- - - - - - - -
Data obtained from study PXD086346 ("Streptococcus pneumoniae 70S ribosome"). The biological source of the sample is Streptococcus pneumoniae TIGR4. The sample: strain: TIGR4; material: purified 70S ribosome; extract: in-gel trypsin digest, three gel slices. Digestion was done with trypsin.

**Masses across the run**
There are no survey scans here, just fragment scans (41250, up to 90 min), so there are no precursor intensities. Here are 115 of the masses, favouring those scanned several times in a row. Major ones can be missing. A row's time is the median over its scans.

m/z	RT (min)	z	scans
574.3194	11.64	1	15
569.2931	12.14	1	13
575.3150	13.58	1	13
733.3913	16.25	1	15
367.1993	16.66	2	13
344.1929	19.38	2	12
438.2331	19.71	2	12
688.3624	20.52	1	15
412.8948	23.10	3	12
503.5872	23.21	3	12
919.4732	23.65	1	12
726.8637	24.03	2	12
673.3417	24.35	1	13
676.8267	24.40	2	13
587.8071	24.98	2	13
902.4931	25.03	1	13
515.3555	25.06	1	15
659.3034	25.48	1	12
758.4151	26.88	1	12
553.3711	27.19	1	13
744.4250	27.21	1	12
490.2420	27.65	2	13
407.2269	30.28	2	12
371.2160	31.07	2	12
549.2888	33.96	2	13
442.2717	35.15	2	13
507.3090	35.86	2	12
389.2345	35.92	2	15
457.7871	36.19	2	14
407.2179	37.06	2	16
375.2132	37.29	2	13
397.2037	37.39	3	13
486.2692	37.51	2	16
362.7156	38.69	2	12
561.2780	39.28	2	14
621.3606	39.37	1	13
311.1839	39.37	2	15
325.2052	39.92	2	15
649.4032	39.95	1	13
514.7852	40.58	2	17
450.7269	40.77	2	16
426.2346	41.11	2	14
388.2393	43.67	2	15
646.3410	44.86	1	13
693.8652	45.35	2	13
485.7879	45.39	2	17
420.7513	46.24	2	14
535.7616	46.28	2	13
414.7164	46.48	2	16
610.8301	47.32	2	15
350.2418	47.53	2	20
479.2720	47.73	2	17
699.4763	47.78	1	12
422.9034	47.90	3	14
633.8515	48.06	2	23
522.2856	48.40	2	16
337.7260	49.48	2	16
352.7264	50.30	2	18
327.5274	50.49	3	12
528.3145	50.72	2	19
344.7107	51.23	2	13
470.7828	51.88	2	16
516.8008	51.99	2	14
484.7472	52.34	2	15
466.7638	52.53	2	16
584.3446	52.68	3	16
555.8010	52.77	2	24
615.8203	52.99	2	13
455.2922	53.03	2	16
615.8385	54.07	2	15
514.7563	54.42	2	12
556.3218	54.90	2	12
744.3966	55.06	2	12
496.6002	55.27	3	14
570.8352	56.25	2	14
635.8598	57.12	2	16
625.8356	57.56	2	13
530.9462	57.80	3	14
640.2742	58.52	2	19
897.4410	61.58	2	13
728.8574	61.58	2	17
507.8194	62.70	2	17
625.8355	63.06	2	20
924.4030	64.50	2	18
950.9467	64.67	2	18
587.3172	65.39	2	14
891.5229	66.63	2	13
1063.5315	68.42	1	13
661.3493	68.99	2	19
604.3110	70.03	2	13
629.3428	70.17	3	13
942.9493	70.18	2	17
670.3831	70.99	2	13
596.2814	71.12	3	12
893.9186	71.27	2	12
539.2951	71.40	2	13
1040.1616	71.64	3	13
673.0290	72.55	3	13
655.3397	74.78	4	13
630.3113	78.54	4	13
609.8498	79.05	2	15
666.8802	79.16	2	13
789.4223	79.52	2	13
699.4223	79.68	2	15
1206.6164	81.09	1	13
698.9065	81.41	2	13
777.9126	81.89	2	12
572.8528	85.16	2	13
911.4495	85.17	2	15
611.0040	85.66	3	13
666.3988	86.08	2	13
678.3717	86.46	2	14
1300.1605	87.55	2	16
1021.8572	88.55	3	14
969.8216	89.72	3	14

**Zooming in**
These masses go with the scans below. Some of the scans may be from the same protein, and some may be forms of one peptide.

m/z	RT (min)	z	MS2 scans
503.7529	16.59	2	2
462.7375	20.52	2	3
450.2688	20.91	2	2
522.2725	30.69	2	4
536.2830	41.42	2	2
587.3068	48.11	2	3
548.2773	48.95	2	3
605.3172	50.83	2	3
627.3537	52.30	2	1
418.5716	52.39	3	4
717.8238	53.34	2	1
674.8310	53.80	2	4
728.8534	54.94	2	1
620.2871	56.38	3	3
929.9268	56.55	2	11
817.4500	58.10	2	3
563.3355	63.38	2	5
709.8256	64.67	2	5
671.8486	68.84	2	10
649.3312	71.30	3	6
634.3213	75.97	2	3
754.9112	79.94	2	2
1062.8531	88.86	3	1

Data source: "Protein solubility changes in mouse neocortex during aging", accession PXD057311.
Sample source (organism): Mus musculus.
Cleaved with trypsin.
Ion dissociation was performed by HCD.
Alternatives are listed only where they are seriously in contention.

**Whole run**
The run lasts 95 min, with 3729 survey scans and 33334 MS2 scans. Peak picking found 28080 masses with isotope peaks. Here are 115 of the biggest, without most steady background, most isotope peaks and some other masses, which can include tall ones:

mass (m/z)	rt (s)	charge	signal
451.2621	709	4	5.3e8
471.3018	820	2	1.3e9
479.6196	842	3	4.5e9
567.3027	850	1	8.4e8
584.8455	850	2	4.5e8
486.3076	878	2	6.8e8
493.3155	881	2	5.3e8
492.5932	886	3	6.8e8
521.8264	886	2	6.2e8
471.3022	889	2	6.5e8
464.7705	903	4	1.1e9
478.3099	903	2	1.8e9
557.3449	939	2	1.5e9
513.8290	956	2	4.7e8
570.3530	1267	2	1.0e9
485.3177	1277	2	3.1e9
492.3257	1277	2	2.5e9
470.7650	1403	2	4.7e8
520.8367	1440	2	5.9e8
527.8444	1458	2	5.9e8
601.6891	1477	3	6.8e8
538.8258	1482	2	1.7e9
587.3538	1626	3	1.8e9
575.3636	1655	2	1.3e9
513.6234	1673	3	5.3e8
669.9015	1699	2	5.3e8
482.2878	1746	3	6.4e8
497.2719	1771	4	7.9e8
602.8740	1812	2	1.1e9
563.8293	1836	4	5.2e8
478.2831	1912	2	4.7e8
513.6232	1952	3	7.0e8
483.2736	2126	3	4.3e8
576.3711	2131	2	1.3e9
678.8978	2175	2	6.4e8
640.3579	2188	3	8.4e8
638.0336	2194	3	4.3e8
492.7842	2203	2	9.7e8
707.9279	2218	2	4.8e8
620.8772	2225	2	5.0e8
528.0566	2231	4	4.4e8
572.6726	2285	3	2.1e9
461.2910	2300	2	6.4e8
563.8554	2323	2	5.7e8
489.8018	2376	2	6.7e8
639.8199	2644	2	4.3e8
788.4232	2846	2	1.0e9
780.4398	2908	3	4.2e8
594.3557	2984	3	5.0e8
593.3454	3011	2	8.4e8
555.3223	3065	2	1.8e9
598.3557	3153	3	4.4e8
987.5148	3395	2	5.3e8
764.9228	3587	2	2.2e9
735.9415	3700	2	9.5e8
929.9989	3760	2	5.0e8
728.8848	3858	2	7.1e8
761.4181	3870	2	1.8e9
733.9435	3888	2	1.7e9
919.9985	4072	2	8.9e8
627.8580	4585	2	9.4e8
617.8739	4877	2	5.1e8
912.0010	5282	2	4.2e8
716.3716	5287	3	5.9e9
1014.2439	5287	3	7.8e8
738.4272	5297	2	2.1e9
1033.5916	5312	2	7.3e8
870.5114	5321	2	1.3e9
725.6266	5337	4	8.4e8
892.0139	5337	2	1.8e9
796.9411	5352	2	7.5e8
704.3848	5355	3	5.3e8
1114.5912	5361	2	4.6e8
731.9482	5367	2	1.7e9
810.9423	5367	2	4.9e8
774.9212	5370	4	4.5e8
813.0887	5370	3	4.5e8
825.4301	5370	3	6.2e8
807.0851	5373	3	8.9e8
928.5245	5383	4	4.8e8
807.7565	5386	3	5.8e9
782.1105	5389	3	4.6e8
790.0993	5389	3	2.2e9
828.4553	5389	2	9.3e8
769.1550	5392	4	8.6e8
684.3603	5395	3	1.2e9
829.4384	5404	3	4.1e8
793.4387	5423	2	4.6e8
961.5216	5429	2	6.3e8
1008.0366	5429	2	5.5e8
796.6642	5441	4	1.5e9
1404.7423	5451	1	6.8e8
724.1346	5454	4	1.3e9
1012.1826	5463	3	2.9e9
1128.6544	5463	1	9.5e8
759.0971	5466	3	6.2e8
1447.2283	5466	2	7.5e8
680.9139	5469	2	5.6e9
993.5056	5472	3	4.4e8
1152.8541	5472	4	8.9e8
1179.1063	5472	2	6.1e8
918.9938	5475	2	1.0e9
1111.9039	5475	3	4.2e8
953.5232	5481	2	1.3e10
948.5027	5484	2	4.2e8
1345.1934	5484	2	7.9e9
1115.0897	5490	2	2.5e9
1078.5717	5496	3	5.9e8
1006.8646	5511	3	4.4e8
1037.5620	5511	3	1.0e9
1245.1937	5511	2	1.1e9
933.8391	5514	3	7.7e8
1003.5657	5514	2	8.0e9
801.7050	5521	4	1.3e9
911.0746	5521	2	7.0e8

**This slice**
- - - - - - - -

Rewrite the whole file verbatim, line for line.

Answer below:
Data obtained from study PXD086346 ("Streptococcus pneumoniae 70S ribosome"). The biological source of the sample is Streptococcus pneumoniae TIGR4. The sample: strain: TIGR4; material: purified 70S ribosome; extract: in-gel trypsin digest, three gel slices. Digestion was done with trypsin.

**Masses across the run**
There are no survey scans here, just fragment scans (41250, up to 90 min), so there are no precursor intensities. Here are 115 of the masses, favouring those scanned several times in a row. Major ones can be missing. A row's time is the median over its scans.

m/z	RT (min)	z	scans
574.3194	11.64	1	15
569.2931	12.14	1	13
575.3150	13.58	1	13
733.3913	16.25	1	15
367.1993	16.66	2	13
344.1929	19.38	2	12
438.2331	19.71	2	12
688.3624	20.52	1	15
412.8948	23.10	3	12
503.5872	23.21	3	12
919.4732	23.65	1	12
726.8637	24.03	2	12
673.3417	24.35	1	13
676.8267	24.40	2	13
587.8071	24.98	2	13
902.4931	25.03	1	13
515.3555	25.06	1	15
659.3034	25.48	1	12
758.4151	26.88	1	12
553.3711	27.19	1	13
744.4250	27.21	1	12
490.2420	27.65	2	13
407.2269	30.28	2	12
371.2160	31.07	2	12
549.2888	33.96	2	13
442.2717	35.15	2	13
507.3090	35.86	2	12
389.2345	35.92	2	15
457.7871	36.19	2	14
407.2179	37.06	2	16
375.2132	37.29	2	13
397.2037	37.39	3	13
486.2692	37.51	2	16
362.7156	38.69	2	12
561.2780	39.28	2	14
621.3606	39.37	1	13
311.1839	39.37	2	15
325.2052	39.92	2	15
649.4032	39.95	1	13
514.7852	40.58	2	17
450.7269	40.77	2	16
426.2346	41.11	2	14
388.2393	43.67	2	15
646.3410	44.86	1	13
693.8652	45.35	2	13
485.7879	45.39	2	17
420.7513	46.24	2	14
535.7616	46.28	2	13
414.7164	46.48	2	16
610.8301	47.32	2	15
350.2418	47.53	2	20
479.2720	47.73	2	17
699.4763	47.78	1	12
422.9034	47.90	3	14
633.8515	48.06	2	23
522.2856	48.40	2	16
337.7260	49.48	2	16
352.7264	50.30	2	18
327.5274	50.49	3	12
528.3145	50.72	2	19
344.7107	51.23	2	13
470.7828	51.88	2	16
516.8008	51.99	2	14
484.7472	52.34	2	15
466.7638	52.53	2	16
584.3446	52.68	3	16
555.8010	52.77	2	24
615.8203	52.99	2	13
455.2922	53.03	2	16
615.8385	54.07	2	15
514.7563	54.42	2	12
556.3218	54.90	2	12
744.3966	55.06	2	12
496.6002	55.27	3	14
570.8352	56.25	2	14
635.8598	57.12	2	16
625.8356	57.56	2	13
530.9462	57.80	3	14
640.2742	58.52	2	19
897.4410	61.58	2	13
728.8574	61.58	2	17
507.8194	62.70	2	17
625.8355	63.06	2	20
924.4030	64.50	2	18
950.9467	64.67	2	18
587.3172	65.39	2	14
891.5229	66.63	2	13
1063.5315	68.42	1	13
661.3493	68.99	2	19
604.3110	70.03	2	13
629.3428	70.17	3	13
942.9493	70.18	2	17
670.3831	70.99	2	13
596.2814	71.12	3	12
893.9186	71.27	2	12
539.2951	71.40	2	13
1040.1616	71.64	3	13
673.0290	72.55	3	13
655.3397	74.78	4	13
630.3113	78.54	4	13
609.8498	79.05	2	15
666.8802	79.16	2	13
789.4223	79.52	2	13
699.4223	79.68	2	15
1206.6164	81.09	1	13
698.9065	81.41	2	13
777.9126	81.89	2	12
572.8528	85.16	2	13
911.4495	85.17	2	15
611.0040	85.66	3	13
666.3988	86.08	2	13
678.3717	86.46	2	14
1300.1605	87.55	2	16
1021.8572	88.55	3	14
969.8216	89.72	3	14

**Zooming in**
These masses go with the scans below. Some of the scans may be from the same protein, and some may be forms of one peptide.

m/z	RT (min)	z	MS2 scans
503.7529	16.59	2	2
462.7375	20.52	2	3
450.2688	20.91	2	2
522.2725	30.69	2	4
536.2830	41.42	2	2
587.3068	48.11	2	3
548.2773	48.95	2	3
605.3172	50.83	2	3
627.3537	52.30	2	1
418.5716	52.39	3	4
717.8238	53.34	2	1
674.8310	53.80	2	4
728.8534	54.94	2	1
620.2871	56.38	3	3
929.9268	56.55	2	11
817.4500	58.10	2	3
563.3355	63.38	2	5
709.8256	64.67	2	5
671.8486	68.84	2	10
649.3312	71.30	3	6
634.3213	75.97	2	3
754.9112	79.94	2	2
1062.8531	88.86	3	1

Data source: "Protein solubility changes in mouse neocortex during aging", accession PXD057311.
Sample source (organism): Mus musculus.
Cleaved with trypsin.
Ion dissociation was performed by HCD.
Alternatives are listed only where they are seriously in contention.

**Whole run**
The run lasts 95 min, with 3729 survey scans and 33334 MS2 scans. Peak picking found 28080 masses with isotope peaks. Here are 115 of the biggest, without most steady background, most isotope peaks and some other masses, which can include tall ones:

mass (m/z)	rt (s)	charge	signal
451.2621	709	4	5.3e8
471.3018	820	2	1.3e9
479.6196	842	3	4.5e9
567.3027	850	1	8.4e8
584.8455	850	2	4.5e8
486.3076	878	2	6.8e8
493.3155	881	2	5.3e8
492.5932	886	3	6.8e8
521.8264	886	2	6.2e8
471.3022	889	2	6.5e8
464.7705	903	4	1.1e9
478.3099	903	2	1.8e9
557.3449	939	2	1.5e9
513.8290	956	2	4.7e8
570.3530	1267	2	1.0e9
485.3177	1277	2	3.1e9
492.3257	1277	2	2.5e9
470.7650	1403	2	4.7e8
520.8367	1440	2	5.9e8
527.8444	1458	2	5.9e8
601.6891	1477	3	6.8e8
538.8258	1482	2	1.7e9
587.3538	1626	3	1.8e9
575.3636	1655	2	1.3e9
513.6234	1673	3	5.3e8
669.9015	1699	2	5.3e8
482.2878	1746	3	6.4e8
497.2719	1771	4	7.9e8
602.8740	1812	2	1.1e9
563.8293	1836	4	5.2e8
478.2831	1912	2	4.7e8
513.6232	1952	3	7.0e8
483.2736	2126	3	4.3e8
576.3711	2131	2	1.3e9
678.8978	2175	2	6.4e8
640.3579	2188	3	8.4e8
638.0336	2194	3	4.3e8
492.7842	2203	2	9.7e8
707.9279	2218	2	4.8e8
620.8772	2225	2	5.0e8
528.0566	2231	4	4.4e8
572.6726	2285	3	2.1e9
461.2910	2300	2	6.4e8
563.8554	2323	2	5.7e8
489.8018	2376	2	6.7e8
639.8199	2644	2	4.3e8
788.4232	2846	2	1.0e9
780.4398	2908	3	4.2e8
594.3557	2984	3	5.0e8
593.3454	3011	2	8.4e8
555.3223	3065	2	1.8e9
598.3557	3153	3	4.4e8
987.5148	3395	2	5.3e8
764.9228	3587	2	2.2e9
735.9415	3700	2	9.5e8
929.9989	3760	2	5.0e8
728.8848	3858	2	7.1e8
761.4181	3870	2	1.8e9
733.9435	3888	2	1.7e9
919.9985	4072	2	8.9e8
627.8580	4585	2	9.4e8
617.8739	4877	2	5.1e8
912.0010	5282	2	4.2e8
716.3716	5287	3	5.9e9
1014.2439	5287	3	7.8e8
738.4272	5297	2	2.1e9
1033.5916	5312	2	7.3e8
870.5114	5321	2	1.3e9
725.6266	5337	4	8.4e8
892.0139	5337	2	1.8e9
796.9411	5352	2	7.5e8
704.3848	5355	3	5.3e8
1114.5912	5361	2	4.6e8
731.9482	5367	2	1.7e9
810.9423	5367	2	4.9e8
774.9212	5370	4	4.5e8
813.0887	5370	3	4.5e8
825.4301	5370	3	6.2e8
807.0851	5373	3	8.9e8
928.5245	5383	4	4.8e8
807.7565	5386	3	5.8e9
782.1105	5389	3	4.6e8
790.0993	5389	3	2.2e9
828.4553	5389	2	9.3e8
769.1550	5392	4	8.6e8
684.3603	5395	3	1.2e9
829.4384	5404	3	4.1e8
793.4387	5423	2	4.6e8
961.5216	5429	2	6.3e8
1008.0366	5429	2	5.5e8
796.6642	5441	4	1.5e9
1404.7423	5451	1	6.8e8
724.1346	5454	4	1.3e9
1012.1826	5463	3	2.9e9
1128.6544	5463	1	9.5e8
759.0971	5466	3	6.2e8
1447.2283	5466	2	7.5e8
680.9139	5469	2	5.6e9
993.5056	5472	3	4.4e8
1152.8541	5472	4	8.9e8
1179.1063	5472	2	6.1e8
918.9938	5475	2	1.0e9
1111.9039	5475	3	4.2e8
953.5232	5481	2	1.3e10
948.5027	5484	2	4.2e8
1345.1934	5484	2	7.9e9
1115.0897	5490	2	2.5e9
1078.5717	5496	3	5.9e8
1006.8646	5511	3	4.4e8
1037.5620	5511	3	1.0e9
1245.1937	5511	2	1.1e9
933.8391	5514	3	7.7e8
1003.5657	5514	2	8.0e9
801.7050	5521	4	1.3e9
911.0746	5521	2	7.0e8

**This slice**